First, it seems obvious that we don’t want judges to have much say in whether a religious objection is valid or not. But if we rule out any say, a “yes” answer means that pretty much anyone can claim the exemption.
Second, even before we consider the first point it is obvious that we should not let religious belief become a carte blanche to ignore the law.
Third if we really support religious liberty we shouldn’t give privileges that will favour the dominant religion over others. The rights of minority religions are in more need of protection.
Considering these points together, if we’re going to allow religious exemptions to any law we ought to be asking ourselves whether it’s worth having the law at all. It’s better not to have a law than have exemptions - and if we do have exemptions they’d better be narrow.
And that leads to a fourth point. If you want to say “it depends” it better not “depend” on anything that will work in favour of majority religions or allow minority religions to be denied their exemptions.
So, some of these are pretty obvious. We - or rather, you Americans - shouldn’t be making children say the Pledge of Allegiance at all. There’s no need for a special right in that case. It’s equally obvious that religious organisations shouldn’t be allowed to ignore workplace safety regulations. The question of polygamy isn’t much harder - it certainly shouldn’t be a religious exemption, you either allow it or you don’t. As things are now it’s very open to abuse and shouldn’t be allowed. If there’s a wholesale reform of marriage law - and I think there should be - maybe a solution can be crafted.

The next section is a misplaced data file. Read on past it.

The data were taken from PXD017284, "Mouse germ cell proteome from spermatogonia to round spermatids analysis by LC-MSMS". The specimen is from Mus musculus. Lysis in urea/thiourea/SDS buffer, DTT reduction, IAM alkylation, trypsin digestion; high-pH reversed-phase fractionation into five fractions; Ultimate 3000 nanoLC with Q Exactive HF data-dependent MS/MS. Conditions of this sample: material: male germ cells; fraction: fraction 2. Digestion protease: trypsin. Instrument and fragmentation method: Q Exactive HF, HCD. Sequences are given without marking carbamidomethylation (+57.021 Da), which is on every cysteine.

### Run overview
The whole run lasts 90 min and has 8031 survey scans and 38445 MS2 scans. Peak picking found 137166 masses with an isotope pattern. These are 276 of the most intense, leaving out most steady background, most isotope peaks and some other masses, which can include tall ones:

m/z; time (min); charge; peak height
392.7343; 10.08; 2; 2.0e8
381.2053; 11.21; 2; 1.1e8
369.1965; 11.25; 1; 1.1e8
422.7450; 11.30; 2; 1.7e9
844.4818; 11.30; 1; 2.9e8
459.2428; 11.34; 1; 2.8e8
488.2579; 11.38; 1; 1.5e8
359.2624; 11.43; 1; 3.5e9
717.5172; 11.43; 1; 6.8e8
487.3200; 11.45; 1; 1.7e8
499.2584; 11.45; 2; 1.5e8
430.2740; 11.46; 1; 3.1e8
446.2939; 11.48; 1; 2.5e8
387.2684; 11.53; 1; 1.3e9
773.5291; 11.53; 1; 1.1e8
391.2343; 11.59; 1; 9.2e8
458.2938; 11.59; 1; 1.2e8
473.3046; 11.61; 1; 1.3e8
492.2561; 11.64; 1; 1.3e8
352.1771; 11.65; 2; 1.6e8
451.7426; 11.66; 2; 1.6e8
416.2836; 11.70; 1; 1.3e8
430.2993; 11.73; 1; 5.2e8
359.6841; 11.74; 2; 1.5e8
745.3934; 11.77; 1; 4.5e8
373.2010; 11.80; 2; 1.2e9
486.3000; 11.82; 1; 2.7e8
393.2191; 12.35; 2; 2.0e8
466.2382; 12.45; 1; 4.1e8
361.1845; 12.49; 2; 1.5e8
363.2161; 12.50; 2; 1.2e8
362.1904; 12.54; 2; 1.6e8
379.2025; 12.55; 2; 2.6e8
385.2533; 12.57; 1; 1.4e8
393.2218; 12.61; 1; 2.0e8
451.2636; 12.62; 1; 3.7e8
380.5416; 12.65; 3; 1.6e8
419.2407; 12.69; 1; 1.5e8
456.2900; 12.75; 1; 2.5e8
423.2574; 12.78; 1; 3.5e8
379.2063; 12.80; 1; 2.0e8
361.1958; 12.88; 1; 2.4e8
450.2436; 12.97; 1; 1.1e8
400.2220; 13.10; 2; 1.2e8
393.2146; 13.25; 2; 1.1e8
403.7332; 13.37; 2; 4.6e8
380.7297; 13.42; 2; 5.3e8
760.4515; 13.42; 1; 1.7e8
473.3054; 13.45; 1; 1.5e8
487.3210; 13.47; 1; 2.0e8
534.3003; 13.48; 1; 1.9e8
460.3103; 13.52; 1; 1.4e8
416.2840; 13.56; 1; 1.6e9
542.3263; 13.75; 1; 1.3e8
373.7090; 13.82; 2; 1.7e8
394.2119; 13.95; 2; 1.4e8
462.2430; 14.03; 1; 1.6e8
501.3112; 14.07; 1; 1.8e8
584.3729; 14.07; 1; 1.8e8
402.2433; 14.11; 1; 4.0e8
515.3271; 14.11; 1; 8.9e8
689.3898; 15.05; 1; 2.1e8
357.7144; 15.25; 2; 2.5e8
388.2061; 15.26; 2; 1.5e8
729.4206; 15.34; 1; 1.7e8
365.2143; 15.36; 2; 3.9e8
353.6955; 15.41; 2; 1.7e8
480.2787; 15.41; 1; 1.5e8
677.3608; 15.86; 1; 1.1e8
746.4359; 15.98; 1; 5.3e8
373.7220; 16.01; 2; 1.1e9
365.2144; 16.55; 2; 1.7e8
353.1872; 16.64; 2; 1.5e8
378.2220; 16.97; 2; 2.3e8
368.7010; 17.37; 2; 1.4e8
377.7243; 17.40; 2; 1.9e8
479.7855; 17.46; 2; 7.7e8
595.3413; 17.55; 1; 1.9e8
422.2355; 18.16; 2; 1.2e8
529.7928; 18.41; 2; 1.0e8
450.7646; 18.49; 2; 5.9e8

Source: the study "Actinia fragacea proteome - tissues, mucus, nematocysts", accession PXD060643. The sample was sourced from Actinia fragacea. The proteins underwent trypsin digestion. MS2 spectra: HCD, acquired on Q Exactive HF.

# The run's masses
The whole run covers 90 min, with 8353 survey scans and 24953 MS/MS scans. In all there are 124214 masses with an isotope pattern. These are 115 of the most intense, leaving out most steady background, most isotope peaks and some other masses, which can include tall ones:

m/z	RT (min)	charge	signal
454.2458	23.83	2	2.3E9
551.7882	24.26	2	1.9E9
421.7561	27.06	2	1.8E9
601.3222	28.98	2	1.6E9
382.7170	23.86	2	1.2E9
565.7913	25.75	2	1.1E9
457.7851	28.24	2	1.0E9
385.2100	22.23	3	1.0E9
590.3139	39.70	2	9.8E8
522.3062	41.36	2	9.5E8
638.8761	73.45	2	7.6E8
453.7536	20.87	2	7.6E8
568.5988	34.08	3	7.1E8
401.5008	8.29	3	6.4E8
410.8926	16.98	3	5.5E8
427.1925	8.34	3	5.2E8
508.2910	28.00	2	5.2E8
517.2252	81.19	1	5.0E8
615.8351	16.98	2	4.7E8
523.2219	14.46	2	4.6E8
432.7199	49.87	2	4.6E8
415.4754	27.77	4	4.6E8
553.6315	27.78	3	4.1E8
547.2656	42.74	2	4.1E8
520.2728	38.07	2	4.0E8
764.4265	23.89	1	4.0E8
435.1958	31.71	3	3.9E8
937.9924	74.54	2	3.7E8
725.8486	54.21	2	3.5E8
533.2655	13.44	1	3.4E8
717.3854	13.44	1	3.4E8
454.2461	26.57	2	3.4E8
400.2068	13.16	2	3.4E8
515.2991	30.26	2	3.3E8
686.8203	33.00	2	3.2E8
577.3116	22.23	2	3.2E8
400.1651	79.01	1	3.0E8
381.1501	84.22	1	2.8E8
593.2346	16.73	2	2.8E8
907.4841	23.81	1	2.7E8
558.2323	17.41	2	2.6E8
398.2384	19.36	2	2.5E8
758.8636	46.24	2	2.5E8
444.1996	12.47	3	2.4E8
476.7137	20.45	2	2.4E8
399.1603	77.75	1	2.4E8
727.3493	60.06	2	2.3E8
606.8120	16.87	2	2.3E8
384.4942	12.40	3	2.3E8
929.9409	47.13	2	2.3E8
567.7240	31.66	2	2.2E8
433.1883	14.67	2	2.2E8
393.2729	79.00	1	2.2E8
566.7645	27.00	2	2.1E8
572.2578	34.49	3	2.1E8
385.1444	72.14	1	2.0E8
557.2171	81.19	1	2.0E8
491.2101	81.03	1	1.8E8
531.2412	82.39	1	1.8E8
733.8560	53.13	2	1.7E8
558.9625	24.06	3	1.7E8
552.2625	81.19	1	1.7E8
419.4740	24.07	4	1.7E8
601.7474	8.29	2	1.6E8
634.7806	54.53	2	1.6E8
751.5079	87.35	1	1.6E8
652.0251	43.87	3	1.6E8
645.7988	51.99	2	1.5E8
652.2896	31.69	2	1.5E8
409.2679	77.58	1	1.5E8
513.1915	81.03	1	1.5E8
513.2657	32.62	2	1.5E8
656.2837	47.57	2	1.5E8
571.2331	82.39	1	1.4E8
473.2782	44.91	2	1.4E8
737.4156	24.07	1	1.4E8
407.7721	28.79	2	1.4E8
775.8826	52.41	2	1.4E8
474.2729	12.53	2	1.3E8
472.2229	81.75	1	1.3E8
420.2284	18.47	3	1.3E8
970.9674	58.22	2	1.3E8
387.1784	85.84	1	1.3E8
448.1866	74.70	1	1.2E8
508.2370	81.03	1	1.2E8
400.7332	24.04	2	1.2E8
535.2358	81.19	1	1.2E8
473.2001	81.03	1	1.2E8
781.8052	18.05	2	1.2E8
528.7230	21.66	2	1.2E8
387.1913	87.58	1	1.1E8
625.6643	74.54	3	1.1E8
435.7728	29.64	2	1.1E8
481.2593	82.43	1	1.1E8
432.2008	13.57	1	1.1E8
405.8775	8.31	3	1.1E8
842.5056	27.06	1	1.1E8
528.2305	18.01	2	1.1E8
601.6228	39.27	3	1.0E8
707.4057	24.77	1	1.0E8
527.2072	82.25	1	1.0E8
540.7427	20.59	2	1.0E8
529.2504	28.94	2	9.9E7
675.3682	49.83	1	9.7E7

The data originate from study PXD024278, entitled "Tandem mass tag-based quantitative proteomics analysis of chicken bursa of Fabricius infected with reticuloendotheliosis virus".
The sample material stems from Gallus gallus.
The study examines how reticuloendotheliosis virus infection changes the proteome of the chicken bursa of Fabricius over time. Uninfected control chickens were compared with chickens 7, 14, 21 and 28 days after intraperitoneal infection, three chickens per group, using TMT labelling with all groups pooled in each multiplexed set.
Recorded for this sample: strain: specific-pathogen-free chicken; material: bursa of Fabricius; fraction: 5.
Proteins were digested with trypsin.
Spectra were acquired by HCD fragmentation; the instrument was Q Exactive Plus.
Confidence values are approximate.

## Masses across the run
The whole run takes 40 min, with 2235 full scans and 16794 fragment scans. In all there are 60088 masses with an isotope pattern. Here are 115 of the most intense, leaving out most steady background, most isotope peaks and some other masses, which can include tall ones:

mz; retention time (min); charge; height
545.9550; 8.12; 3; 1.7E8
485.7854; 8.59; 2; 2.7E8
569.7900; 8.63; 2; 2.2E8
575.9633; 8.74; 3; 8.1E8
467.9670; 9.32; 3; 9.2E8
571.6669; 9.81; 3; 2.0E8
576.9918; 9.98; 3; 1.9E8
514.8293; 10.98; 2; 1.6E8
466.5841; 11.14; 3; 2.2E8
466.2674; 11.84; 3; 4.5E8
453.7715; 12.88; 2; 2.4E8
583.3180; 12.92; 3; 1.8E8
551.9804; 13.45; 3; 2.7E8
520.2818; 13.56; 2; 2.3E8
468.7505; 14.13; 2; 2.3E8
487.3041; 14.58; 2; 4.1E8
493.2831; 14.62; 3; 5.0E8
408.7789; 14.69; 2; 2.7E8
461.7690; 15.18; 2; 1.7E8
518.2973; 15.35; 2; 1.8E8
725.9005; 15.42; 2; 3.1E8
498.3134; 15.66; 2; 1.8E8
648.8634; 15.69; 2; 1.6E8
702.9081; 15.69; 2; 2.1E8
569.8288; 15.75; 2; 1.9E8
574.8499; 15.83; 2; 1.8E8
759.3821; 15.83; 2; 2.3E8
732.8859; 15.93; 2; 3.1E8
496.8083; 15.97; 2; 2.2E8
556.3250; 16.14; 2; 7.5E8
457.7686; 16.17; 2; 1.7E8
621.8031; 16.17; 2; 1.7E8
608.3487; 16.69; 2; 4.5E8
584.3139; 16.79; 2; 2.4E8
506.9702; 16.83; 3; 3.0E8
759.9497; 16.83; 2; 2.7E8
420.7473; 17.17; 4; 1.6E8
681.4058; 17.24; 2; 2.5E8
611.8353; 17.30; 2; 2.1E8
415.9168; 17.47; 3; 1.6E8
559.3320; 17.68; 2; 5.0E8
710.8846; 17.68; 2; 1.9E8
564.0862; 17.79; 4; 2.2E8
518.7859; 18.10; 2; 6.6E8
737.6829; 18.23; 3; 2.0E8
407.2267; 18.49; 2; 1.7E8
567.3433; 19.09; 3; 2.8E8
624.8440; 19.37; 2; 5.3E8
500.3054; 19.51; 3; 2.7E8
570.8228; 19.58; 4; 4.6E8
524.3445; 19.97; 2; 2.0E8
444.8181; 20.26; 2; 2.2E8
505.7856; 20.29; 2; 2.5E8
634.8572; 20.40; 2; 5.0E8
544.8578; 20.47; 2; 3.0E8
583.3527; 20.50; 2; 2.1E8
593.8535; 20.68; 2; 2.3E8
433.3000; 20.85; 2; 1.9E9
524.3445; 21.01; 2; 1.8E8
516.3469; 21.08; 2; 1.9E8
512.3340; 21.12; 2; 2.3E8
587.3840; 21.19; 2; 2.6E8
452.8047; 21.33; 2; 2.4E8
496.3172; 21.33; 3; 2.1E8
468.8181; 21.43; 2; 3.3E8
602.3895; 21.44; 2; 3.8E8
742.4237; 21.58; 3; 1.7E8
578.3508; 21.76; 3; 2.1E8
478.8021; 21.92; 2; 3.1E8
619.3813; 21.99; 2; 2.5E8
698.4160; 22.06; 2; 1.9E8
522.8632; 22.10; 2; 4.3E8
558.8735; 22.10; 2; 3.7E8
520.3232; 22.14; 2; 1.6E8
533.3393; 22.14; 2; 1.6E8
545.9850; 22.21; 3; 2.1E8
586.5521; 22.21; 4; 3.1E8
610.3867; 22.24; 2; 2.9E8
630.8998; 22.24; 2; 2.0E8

quote: But the whole secular freedom from religion thing is itself a sub-topic. Can of worms. Hornets' nest.
This seems a very strange claim.
What makes it a “can of worms”? Unless “freedom of religion” is seen primarily as special privileges for the religious - and it should not be - then it should be a natural consequence.
Surely everyone should be free from religions they don’t follow. Christians should not be subject to Sharia law, for instance. And if you respect freedom of belief at all obviously nobody should be penalised for not having a religion, let alone be forced into subscribing to one, even nominally.